The standard is so low in this industry anymore that some marketing schools have even built in an escape hatch for executing losing trades and it comes with built in excuses. My response to that is simple, quit doing poor trades. Pay attention to what you have and what is going on in your business and the markets and respond accordingly. The systemic thinking problem in the cattle business about lack of profitability can be solved with taking responsibility and gaining market literacy.

Yesterday one of the varsity coaches told my daughter what they would like to get out of their players as far as a three-point shooting percentage. It was a bit high and that is fantastic. If we set a high standard or expectation the truly great ones will rise to meet it and exceed it.

‘New’ money in the cattle market

This week I was on the phone with people scattered about the east half of the country and at some point they made mention that there were people at auctions buying cattle they haven’t seen before, or haven’t seen since the last time prices got really high. I am seeing the same thing here at home.

Some of us have a term for these people, we call them pigs. The definition of a pig is an investor overcome with greed that leads to speculative market behavior ultimately resulting in disaster. These people have all heard about the rise in cattle prices and the tight supplies we will face in the future which will only drive demand higher and lead to higher prices.

This “new” money coming into the market is creating a bit more volatility at local auction barns. While it is frustrating to bid against the gamblers ignoring value of gain and betting purely on the come, they can help us execute prosperous trades. Figure out what it is that they want and sell it to them. People wanting animals is what makes them over-valued. Help them out and sell them what they want and buy back animals that people don’t want right now. This trade will generate positive cash flow, and it’s fun to brag about sticking the fat pig.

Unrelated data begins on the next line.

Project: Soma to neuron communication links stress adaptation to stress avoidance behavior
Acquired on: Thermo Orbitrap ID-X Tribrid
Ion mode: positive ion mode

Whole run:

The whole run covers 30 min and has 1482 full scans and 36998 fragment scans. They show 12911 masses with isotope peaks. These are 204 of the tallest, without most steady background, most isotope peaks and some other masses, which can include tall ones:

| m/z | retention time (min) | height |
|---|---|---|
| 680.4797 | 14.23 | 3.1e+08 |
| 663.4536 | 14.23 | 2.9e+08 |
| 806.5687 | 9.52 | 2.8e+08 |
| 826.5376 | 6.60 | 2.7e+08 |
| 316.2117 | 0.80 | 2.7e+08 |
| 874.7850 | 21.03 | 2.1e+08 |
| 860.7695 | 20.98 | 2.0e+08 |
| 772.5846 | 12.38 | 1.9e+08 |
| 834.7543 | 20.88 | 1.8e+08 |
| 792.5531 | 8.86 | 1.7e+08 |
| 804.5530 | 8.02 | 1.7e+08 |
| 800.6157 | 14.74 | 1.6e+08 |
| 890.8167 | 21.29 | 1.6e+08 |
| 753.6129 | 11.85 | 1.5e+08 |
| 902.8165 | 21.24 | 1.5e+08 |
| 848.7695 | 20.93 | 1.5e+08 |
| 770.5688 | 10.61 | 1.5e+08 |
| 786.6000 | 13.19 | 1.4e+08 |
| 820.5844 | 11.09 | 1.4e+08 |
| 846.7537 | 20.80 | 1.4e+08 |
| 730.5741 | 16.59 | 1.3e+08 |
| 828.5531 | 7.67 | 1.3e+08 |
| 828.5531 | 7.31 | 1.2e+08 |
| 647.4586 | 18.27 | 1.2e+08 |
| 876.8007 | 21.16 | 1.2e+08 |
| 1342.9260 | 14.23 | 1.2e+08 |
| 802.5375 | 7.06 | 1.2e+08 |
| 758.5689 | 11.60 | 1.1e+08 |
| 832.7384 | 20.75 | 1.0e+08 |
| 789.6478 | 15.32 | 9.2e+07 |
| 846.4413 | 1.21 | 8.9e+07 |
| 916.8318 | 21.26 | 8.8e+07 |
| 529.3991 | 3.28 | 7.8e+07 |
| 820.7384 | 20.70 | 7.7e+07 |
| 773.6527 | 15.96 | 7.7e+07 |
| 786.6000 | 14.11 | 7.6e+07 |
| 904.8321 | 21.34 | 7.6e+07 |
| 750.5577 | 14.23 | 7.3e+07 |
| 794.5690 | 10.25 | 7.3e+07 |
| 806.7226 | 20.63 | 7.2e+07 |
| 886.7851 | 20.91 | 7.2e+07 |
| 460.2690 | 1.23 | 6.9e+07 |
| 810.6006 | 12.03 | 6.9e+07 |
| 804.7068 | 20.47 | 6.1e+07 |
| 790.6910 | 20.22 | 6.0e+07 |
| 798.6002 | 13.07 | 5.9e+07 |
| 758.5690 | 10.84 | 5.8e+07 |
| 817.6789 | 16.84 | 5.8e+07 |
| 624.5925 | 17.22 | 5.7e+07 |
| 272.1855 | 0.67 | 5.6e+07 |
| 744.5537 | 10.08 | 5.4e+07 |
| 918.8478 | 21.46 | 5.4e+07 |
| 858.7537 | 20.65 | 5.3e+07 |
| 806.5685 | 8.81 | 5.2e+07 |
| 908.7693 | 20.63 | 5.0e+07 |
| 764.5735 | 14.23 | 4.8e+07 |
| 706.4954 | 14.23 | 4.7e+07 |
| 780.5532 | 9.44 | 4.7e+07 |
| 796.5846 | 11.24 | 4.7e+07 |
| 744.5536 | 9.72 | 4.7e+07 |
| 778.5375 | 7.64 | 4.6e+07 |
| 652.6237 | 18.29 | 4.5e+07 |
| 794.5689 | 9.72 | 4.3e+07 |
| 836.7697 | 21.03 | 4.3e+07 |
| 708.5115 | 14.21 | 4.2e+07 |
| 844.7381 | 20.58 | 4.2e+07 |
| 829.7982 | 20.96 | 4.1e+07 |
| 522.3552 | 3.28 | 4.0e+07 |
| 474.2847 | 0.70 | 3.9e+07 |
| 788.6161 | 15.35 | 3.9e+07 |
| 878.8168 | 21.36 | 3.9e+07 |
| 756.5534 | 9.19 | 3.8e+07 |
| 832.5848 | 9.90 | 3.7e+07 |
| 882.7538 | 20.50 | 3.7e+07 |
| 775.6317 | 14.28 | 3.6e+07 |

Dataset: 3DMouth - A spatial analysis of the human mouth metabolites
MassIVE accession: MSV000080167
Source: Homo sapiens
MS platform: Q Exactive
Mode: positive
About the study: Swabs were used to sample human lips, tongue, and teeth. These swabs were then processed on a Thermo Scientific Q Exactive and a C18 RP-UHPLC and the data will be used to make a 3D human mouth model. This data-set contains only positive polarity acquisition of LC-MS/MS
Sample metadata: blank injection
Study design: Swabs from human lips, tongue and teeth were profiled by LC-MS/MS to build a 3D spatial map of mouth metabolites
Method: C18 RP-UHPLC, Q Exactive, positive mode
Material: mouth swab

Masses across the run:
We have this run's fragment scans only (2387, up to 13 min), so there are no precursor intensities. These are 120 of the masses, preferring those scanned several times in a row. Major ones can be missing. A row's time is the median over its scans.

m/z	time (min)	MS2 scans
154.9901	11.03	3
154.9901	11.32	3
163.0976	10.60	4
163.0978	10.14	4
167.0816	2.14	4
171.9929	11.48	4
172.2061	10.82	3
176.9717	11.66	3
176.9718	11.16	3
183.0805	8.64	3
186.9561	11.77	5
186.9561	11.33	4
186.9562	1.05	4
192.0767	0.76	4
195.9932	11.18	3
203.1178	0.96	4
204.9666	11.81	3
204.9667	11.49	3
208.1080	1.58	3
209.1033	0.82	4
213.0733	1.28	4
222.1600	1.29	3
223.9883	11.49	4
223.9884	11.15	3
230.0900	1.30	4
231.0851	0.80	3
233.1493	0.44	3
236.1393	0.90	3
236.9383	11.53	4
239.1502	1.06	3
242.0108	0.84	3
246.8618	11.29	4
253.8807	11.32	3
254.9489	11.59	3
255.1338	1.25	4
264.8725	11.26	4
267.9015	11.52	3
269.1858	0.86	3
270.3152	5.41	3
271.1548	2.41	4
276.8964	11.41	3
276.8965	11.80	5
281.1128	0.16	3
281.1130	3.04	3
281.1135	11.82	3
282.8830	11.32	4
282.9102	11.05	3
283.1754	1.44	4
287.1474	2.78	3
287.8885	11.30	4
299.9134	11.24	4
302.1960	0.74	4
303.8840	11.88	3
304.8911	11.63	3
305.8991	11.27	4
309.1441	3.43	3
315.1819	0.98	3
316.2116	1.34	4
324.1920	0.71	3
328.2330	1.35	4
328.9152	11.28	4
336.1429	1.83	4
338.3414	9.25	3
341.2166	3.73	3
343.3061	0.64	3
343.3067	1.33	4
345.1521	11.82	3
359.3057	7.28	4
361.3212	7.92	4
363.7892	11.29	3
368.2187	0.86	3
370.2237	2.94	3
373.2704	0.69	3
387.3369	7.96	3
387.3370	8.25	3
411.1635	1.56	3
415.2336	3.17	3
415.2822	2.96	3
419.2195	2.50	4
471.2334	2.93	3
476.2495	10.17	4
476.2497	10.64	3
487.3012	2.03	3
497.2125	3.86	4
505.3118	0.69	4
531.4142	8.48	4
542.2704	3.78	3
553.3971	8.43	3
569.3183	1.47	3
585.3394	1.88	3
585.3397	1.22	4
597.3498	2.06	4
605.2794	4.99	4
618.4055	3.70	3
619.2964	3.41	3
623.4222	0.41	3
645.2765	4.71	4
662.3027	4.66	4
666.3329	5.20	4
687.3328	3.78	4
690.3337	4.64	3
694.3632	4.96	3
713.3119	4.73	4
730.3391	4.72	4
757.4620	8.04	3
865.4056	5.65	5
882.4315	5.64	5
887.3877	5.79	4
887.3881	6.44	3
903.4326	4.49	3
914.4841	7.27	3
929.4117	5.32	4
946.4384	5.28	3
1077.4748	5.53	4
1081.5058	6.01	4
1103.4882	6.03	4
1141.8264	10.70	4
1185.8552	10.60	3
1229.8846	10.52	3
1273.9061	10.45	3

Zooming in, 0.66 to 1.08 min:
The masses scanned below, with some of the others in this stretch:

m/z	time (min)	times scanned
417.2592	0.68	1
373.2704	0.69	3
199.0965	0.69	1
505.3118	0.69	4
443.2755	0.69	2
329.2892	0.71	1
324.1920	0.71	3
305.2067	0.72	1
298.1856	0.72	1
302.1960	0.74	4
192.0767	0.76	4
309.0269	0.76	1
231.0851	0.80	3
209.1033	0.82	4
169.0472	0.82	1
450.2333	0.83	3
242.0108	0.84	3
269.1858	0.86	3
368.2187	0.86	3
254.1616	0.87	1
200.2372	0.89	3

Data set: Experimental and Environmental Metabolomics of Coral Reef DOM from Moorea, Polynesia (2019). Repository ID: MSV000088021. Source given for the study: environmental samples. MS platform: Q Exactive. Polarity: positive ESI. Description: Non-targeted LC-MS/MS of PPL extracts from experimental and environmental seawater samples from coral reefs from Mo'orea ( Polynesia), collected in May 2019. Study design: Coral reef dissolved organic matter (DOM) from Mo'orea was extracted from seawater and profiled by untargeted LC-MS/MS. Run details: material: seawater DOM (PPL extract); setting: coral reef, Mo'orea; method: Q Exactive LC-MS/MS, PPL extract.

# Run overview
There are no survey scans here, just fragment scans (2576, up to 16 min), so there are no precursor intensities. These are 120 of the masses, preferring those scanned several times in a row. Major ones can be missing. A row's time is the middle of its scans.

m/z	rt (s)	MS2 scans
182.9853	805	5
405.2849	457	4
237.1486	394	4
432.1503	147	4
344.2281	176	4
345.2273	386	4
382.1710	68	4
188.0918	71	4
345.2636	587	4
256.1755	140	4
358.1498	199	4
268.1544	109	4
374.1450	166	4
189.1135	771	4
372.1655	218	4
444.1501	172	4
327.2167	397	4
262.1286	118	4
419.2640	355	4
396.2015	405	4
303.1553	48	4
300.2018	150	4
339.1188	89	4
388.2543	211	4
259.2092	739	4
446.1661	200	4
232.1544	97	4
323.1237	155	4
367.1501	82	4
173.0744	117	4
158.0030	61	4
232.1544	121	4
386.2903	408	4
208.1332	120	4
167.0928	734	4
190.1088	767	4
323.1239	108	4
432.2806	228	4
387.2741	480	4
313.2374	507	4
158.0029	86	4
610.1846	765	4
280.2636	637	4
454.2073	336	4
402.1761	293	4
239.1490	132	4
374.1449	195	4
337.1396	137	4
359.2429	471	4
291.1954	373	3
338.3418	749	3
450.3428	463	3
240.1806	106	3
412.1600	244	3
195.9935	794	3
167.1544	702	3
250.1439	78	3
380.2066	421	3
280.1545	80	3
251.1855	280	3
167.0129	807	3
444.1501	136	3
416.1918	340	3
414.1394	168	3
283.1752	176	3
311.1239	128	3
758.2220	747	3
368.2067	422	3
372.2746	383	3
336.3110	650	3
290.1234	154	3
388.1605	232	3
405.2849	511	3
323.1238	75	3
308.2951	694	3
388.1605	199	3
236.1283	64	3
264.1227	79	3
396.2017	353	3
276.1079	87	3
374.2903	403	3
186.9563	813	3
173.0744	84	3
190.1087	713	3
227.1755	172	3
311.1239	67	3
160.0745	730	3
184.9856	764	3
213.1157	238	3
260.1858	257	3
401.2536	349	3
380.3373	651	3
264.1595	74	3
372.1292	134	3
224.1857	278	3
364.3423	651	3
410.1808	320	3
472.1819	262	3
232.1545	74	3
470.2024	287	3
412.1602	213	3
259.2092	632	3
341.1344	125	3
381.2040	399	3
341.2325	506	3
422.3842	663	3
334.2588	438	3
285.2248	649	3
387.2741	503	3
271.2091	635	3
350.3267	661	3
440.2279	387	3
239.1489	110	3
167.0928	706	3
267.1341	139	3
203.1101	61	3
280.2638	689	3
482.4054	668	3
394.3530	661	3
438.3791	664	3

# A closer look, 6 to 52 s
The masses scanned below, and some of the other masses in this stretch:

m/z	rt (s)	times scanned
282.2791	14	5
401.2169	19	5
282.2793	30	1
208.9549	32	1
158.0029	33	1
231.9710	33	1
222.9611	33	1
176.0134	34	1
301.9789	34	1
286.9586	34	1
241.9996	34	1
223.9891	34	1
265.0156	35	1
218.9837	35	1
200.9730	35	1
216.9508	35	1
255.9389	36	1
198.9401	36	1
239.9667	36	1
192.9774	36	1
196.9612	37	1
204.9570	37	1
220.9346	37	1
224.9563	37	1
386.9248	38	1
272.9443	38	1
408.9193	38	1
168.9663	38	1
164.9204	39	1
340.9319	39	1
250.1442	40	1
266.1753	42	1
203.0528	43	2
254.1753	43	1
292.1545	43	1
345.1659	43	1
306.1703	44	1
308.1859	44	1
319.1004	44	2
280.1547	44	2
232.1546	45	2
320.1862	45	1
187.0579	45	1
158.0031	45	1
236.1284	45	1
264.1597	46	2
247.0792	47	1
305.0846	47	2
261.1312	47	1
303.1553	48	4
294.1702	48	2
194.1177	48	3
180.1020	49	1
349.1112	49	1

Those of us in this business should be in it for the long haul and that means being excellent at what we do. Stringing together successful trades that generate positive cash flow over decades in business is how we will determine how excellent we were, and it all begins with setting a standard for ourselves.

View from the cattle market

I mentioned that the VOG is fluctuation due to new money coming into the market. The best I can really do to pinpoint VOG this week is that it appears to have the trough effect again. It is high on fly-weight calves then condenses a bit in the 5 to 6 weight range then it goes back up on the heavier feeders. For reference, the dip in the middle will be below Cost of Gain in a back grounding yard. If the cattle have been running out on a cover crop COG stands pretty good odds of being lower than VOG throughout the spectrum.

Heavy feeders continue to be a great buy back to fats again this week. Feeder bulls were up to 35 back and unweaned cattle were up to 25 back.

I have had a few conversations that the price of breeding stock is going up a bit yet I continue to write that their sale price is still below their Intrinsic Value. That is because the IV is going up too. Market literacy means being able to calculate the IV and compare IVs and actual prices. Since the price of calves and pound cows keeps going up the IV will mathematically go up as well.

The opinions of Doug Ferguson are not necessarily those of or Farm Progress.